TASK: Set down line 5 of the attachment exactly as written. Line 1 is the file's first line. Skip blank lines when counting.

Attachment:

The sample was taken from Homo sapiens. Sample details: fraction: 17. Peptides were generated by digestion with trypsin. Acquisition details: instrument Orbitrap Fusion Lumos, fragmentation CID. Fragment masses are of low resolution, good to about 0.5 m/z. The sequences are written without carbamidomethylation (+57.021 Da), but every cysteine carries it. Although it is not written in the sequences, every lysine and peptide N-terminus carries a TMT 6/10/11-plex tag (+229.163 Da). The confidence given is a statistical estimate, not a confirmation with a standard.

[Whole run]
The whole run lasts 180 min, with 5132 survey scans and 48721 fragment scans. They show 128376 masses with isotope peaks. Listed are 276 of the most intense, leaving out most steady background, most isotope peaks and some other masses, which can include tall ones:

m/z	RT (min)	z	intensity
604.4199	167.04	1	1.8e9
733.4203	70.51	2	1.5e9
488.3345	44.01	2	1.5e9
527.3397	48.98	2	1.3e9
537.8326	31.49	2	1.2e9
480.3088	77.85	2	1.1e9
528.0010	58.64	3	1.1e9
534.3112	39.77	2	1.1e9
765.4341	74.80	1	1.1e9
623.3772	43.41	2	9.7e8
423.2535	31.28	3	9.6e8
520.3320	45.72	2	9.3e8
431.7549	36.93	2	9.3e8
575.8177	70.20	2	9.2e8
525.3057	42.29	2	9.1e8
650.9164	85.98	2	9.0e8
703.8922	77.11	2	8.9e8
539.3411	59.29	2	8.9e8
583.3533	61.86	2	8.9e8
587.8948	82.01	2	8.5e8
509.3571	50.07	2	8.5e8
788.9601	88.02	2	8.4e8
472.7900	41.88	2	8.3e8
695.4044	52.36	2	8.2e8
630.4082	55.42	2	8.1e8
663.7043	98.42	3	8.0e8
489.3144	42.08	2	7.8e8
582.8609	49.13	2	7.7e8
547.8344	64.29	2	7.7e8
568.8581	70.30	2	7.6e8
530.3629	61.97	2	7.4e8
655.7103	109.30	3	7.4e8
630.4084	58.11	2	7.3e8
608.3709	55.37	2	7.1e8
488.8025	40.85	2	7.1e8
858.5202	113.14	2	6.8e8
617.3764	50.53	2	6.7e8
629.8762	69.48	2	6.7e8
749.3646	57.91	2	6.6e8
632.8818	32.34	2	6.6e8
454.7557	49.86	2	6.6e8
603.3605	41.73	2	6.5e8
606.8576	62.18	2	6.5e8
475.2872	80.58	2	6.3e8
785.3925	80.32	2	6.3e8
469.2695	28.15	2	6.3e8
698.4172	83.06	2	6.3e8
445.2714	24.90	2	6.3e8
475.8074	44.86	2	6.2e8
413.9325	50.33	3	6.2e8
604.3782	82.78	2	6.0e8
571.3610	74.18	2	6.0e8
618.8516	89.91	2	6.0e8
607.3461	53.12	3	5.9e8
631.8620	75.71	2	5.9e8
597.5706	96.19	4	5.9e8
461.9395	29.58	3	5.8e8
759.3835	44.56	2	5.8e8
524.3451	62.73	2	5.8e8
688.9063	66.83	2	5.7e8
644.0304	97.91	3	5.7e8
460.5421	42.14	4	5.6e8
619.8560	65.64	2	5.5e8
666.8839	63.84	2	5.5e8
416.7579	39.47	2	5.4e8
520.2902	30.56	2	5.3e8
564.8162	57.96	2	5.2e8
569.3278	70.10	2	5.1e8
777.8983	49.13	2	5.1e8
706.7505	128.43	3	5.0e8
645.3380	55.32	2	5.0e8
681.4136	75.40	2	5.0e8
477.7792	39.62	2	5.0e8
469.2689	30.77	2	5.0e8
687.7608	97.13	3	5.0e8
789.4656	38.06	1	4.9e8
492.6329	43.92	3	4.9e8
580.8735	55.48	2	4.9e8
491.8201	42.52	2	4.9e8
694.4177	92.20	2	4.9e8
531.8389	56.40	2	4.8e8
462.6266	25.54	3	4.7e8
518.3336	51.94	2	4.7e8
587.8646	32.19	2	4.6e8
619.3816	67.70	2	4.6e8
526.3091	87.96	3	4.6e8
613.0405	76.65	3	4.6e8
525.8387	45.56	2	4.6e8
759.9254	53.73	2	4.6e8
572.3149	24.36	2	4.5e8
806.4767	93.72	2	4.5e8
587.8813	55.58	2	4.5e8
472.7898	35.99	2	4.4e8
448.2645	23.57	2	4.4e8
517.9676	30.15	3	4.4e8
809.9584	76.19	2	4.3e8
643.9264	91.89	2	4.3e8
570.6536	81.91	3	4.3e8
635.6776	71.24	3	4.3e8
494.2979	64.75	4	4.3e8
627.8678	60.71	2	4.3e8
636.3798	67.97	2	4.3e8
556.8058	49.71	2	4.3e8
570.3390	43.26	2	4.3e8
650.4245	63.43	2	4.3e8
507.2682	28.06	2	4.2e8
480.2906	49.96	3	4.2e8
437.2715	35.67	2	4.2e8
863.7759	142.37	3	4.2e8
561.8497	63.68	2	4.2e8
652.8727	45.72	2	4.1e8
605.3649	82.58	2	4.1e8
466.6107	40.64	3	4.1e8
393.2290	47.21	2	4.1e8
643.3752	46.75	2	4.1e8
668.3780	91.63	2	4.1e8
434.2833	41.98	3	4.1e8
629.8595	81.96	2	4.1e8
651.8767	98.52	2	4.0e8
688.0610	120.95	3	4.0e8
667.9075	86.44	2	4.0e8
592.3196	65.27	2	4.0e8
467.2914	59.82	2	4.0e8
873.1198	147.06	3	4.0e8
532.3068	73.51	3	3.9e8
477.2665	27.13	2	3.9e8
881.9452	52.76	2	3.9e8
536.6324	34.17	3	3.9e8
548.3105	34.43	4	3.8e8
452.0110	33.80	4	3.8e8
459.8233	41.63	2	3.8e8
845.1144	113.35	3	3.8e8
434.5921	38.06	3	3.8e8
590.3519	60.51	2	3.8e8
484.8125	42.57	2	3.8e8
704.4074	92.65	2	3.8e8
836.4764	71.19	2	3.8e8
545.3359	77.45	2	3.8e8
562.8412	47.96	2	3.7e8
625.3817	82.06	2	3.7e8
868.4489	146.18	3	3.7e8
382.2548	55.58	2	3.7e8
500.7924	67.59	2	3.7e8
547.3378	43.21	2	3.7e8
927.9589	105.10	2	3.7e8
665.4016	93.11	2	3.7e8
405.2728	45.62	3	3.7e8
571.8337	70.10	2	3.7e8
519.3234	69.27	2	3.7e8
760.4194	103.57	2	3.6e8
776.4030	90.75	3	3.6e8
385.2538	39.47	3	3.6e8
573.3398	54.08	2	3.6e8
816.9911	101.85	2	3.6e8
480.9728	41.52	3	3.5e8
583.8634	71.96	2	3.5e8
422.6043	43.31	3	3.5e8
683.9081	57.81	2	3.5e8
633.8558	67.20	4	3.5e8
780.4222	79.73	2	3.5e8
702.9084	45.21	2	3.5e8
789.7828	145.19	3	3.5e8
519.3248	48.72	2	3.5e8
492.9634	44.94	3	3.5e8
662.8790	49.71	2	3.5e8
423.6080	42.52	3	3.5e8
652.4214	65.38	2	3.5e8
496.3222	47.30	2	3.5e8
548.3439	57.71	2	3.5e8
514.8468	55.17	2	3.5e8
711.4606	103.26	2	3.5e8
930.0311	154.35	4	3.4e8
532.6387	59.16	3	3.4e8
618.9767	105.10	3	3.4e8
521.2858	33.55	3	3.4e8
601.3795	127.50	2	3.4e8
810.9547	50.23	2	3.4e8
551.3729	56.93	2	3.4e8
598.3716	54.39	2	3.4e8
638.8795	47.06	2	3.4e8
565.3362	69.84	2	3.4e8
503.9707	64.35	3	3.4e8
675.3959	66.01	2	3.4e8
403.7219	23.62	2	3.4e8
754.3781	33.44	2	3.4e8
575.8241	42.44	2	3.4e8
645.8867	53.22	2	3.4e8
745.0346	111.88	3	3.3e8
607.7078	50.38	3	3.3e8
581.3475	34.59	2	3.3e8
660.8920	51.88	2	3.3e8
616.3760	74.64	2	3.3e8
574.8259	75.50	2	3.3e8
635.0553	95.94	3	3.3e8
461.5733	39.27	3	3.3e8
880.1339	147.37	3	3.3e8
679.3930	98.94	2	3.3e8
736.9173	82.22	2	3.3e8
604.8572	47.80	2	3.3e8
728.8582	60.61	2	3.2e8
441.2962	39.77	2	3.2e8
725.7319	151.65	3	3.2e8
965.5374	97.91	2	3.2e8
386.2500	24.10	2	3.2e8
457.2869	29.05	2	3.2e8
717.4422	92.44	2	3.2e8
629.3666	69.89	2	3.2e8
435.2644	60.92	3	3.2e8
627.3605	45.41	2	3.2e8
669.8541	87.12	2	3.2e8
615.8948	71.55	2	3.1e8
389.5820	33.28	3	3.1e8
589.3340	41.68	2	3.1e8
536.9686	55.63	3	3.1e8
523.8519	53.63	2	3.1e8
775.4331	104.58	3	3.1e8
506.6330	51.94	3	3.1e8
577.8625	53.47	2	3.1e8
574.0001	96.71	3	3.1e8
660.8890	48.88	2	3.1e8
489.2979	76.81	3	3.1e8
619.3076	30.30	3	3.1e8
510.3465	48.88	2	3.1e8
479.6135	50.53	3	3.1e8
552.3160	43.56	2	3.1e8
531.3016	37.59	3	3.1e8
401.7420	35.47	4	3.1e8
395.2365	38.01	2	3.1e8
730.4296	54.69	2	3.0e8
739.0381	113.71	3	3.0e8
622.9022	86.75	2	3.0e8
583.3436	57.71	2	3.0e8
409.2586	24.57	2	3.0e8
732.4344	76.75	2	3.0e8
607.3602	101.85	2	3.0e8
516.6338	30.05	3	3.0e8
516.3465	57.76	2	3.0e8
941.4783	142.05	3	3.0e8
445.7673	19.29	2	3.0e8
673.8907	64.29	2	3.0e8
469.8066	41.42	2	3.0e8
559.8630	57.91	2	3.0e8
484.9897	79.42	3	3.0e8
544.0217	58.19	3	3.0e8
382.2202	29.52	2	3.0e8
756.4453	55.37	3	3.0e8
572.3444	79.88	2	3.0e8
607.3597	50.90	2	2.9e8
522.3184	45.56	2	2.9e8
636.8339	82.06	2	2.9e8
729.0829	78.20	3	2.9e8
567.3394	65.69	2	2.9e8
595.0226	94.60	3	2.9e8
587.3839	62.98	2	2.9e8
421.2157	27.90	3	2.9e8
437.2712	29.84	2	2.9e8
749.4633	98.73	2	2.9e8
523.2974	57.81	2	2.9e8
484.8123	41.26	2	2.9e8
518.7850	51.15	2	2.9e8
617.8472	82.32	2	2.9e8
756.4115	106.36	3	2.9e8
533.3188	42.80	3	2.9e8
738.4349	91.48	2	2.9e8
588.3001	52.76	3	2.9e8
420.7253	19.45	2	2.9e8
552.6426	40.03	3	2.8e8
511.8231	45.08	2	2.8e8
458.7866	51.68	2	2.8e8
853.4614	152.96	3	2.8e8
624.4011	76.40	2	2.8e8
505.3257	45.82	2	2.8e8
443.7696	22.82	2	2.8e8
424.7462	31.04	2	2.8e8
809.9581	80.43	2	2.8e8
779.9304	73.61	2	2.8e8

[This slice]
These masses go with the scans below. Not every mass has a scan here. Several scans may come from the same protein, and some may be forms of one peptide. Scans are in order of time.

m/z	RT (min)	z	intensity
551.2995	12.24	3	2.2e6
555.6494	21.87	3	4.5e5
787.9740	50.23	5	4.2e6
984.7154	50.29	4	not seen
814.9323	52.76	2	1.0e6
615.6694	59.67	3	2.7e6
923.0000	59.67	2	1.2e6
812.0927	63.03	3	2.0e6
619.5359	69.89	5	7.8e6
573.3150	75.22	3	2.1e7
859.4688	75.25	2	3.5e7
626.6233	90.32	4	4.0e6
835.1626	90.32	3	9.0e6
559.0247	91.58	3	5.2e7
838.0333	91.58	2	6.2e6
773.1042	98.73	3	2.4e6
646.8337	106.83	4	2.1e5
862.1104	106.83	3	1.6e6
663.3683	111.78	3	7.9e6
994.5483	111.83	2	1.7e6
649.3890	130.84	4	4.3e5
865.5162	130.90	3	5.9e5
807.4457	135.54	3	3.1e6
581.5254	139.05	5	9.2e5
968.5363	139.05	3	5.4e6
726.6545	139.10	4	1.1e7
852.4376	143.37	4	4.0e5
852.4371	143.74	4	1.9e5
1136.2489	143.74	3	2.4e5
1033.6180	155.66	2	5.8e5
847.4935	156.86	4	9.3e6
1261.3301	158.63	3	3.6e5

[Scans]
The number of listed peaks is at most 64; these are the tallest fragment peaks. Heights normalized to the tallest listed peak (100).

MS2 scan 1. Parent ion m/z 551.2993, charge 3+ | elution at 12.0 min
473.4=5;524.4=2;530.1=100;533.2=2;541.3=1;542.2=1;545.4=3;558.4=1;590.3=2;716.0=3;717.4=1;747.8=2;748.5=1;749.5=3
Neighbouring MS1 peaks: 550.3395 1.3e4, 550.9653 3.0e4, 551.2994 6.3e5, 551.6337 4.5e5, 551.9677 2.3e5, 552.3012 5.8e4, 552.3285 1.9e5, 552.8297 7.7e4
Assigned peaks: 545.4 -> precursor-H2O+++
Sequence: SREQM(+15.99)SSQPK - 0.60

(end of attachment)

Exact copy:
604.4199	167.04	1	1.8e9